Rivers of London is about Peter Grant, a constable in London, who stumbles upon a magical underworld and is thrust into a grim plot which results in mad crimes where people’s faces fall off.
I was attracted to this book because I like it when authors depict a familiar world with something else lurking underneath and Aaronovitch builds a good world in this novel. It packs a lot into the book, what with having to establish not only the rules of magic in the world, but the way the magical society works, and how that ties in to the main plot of the story. It’s also approached with a wry British humour, and it never loses sight of the fact that the world presented is a tad ridiculous.
That’s not to say it takes itself lightly though, for the crimes depicted here are grisly and gruesome. During the course of the story Peter Grant meets some of the rivers of London, who have physical bodies. There are a few hints given to their powers and other parts of the society, giving a sense of a fleshed-out world without falling into the trap of losing the story in the midst of the world the author is building. The characters were strong and the dialogue was often sharp. I particularly liked Nightingale, Grant’s mentor, and Molly who is someone who resides with Nightingale.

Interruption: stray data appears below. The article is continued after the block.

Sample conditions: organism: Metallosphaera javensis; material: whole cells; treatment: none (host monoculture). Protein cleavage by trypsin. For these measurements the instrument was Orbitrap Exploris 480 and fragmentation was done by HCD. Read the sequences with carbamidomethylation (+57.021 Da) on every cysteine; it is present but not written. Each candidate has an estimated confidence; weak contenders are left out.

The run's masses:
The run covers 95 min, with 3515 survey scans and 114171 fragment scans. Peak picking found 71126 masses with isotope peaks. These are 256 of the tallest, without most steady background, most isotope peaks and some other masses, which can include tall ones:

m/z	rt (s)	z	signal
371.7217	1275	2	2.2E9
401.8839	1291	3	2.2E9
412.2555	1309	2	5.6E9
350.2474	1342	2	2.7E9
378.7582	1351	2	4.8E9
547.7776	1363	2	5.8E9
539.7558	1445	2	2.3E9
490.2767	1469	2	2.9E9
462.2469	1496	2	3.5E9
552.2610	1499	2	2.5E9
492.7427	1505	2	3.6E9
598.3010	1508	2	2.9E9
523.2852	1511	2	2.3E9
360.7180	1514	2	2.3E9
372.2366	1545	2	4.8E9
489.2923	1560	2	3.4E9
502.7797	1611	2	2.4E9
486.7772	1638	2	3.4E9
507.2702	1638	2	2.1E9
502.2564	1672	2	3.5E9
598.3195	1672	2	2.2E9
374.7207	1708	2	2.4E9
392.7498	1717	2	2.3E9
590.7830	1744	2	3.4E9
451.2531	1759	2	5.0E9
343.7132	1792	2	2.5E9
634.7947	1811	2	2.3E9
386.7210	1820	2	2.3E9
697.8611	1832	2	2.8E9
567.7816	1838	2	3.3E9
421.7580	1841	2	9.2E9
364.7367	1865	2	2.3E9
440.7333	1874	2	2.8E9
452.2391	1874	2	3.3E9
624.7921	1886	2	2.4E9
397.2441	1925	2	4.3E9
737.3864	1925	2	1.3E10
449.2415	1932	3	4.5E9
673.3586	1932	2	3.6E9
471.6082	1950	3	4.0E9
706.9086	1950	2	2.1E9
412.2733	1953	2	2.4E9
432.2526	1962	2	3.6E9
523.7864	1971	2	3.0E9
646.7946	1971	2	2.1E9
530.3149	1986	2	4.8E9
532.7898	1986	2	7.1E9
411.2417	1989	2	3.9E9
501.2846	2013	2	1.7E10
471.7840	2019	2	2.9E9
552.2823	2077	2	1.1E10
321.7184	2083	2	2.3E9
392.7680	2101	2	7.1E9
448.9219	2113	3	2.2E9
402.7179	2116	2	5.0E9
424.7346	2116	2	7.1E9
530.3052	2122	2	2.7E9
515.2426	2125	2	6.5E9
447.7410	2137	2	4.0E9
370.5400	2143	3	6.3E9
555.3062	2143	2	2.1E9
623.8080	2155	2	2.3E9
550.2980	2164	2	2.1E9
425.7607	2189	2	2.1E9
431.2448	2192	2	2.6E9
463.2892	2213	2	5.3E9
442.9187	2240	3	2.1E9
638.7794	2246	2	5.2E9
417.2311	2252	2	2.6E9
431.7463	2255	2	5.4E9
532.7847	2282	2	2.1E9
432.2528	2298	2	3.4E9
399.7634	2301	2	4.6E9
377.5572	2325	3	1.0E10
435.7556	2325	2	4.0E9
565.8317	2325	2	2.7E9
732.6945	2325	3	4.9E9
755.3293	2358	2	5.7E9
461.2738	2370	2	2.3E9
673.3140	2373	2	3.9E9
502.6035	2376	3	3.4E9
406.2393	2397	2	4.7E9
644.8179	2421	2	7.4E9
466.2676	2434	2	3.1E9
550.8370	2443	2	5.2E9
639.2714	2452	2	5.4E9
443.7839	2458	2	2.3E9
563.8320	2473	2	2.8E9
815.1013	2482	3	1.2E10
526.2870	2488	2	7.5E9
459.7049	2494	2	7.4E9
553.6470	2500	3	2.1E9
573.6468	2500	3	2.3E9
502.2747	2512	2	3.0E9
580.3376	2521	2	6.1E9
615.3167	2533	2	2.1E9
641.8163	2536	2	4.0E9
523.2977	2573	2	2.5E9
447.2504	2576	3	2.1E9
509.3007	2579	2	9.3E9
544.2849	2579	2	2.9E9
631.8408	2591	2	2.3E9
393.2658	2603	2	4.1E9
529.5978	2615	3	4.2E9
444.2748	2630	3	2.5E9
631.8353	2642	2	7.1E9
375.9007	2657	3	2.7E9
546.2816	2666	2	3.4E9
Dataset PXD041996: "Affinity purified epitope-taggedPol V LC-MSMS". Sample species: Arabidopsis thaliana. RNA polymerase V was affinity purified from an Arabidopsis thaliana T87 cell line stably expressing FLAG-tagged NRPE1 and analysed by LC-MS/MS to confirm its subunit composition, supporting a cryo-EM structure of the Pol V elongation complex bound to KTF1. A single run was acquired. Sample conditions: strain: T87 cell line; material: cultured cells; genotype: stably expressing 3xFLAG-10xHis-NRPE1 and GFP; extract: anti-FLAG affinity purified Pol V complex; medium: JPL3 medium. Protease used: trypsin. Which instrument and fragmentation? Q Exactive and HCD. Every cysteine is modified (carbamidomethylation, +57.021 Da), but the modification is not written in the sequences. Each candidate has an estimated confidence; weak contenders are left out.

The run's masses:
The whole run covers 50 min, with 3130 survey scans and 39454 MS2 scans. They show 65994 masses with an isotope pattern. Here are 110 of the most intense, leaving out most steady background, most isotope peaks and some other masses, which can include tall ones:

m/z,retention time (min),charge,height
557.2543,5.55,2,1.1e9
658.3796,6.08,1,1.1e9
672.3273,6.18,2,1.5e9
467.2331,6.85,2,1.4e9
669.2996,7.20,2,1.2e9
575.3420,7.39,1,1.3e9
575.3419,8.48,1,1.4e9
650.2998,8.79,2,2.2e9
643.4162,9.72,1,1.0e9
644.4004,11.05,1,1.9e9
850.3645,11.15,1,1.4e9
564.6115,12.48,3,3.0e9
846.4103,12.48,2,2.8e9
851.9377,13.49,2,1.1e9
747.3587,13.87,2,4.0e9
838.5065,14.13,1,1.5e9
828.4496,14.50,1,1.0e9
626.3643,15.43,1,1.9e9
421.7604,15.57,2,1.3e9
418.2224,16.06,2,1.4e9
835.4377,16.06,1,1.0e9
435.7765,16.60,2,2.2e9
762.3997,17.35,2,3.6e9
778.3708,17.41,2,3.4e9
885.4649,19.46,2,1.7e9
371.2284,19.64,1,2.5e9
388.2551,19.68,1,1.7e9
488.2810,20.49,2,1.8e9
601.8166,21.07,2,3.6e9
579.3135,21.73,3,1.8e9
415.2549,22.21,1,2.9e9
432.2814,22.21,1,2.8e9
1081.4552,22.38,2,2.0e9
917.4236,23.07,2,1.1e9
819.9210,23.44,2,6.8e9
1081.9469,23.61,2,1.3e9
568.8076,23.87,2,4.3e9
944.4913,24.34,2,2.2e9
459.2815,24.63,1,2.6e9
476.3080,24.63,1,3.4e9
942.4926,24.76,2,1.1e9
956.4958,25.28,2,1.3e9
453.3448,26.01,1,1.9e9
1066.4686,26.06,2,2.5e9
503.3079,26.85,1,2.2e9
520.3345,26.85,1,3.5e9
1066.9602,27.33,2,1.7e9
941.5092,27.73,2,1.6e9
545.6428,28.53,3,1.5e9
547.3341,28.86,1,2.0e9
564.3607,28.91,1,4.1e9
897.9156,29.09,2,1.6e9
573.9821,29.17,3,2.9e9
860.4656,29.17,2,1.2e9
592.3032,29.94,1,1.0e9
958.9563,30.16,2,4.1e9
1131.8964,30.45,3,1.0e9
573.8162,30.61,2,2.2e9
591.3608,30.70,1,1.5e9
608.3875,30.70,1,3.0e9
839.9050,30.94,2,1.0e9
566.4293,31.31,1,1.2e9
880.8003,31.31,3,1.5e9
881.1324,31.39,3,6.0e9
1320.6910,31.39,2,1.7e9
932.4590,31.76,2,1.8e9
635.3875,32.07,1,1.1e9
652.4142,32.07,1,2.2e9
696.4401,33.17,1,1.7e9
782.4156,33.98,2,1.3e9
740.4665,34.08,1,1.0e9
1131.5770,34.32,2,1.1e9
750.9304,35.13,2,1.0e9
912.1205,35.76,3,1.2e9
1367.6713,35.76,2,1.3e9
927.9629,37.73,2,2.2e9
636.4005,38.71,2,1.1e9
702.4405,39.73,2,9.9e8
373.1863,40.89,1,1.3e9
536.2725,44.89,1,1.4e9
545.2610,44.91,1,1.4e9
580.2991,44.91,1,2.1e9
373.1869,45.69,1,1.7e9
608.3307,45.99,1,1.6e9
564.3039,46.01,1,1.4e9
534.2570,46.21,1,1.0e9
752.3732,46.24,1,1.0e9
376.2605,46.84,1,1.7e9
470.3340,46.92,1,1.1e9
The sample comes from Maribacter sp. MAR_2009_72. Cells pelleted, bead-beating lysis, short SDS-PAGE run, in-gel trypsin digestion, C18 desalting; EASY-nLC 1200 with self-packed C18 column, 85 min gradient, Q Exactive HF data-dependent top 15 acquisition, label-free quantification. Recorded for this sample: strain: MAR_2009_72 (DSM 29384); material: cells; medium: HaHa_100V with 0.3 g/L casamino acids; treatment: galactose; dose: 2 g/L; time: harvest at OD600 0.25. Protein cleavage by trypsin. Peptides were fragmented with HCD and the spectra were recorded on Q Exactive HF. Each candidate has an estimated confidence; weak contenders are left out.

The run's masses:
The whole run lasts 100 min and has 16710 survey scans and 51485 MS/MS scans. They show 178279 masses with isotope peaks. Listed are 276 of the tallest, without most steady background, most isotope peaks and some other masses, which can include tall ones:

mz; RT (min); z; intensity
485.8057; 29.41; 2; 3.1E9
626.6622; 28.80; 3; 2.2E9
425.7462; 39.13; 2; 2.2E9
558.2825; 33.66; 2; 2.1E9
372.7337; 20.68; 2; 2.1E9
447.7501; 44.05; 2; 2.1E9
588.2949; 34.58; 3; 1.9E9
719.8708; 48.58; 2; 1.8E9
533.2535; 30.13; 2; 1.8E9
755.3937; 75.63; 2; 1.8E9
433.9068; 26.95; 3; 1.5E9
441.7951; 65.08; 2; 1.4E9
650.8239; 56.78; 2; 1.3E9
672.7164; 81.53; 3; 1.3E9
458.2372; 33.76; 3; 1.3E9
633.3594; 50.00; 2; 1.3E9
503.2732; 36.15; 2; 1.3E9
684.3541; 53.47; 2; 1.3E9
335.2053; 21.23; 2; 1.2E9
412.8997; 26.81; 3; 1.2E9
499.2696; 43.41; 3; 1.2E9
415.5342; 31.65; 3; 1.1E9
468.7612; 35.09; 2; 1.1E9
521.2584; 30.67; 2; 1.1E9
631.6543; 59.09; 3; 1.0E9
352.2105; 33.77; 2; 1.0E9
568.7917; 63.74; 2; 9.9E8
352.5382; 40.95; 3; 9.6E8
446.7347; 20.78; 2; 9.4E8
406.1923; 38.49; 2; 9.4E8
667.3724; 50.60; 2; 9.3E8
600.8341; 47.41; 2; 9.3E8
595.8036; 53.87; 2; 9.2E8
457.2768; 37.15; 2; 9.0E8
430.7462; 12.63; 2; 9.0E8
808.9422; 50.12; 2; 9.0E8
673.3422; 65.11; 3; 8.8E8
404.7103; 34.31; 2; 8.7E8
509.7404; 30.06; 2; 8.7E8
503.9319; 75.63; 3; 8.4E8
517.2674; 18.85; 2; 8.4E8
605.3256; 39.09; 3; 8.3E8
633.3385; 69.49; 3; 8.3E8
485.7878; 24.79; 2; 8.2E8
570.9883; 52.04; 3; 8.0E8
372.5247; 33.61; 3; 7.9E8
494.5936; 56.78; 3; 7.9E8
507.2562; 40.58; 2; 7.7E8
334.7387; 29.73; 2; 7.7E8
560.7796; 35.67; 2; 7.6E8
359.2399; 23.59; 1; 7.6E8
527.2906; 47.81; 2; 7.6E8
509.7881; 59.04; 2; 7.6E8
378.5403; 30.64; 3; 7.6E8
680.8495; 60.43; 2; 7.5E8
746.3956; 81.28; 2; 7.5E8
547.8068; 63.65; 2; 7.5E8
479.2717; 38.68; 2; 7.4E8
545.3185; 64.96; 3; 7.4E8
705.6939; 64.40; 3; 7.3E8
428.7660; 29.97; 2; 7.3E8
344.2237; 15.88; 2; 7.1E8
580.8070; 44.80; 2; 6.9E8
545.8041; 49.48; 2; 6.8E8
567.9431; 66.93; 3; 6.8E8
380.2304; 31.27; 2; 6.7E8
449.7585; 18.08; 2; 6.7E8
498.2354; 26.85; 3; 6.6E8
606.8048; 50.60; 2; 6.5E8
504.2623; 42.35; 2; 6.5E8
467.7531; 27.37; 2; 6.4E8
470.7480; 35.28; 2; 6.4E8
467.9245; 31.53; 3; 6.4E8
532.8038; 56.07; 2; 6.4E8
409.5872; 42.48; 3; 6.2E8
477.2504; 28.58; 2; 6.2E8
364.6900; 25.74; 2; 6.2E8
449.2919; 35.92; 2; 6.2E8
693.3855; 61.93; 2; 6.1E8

I also liked how the magic in the world as something people in the police force knew about and just tried to ignore it because it was a hassle, so there wasn’t much time wasted in Grant having to convince everyone that what he saw really happened.
Overall I enjoyed it. I think it’s also a bonus if you’re familiar with London so you can visualise the places the characters visit. It’s got a good thrust to it though, so if you like stories where magic blends with the real world this is one you should check out.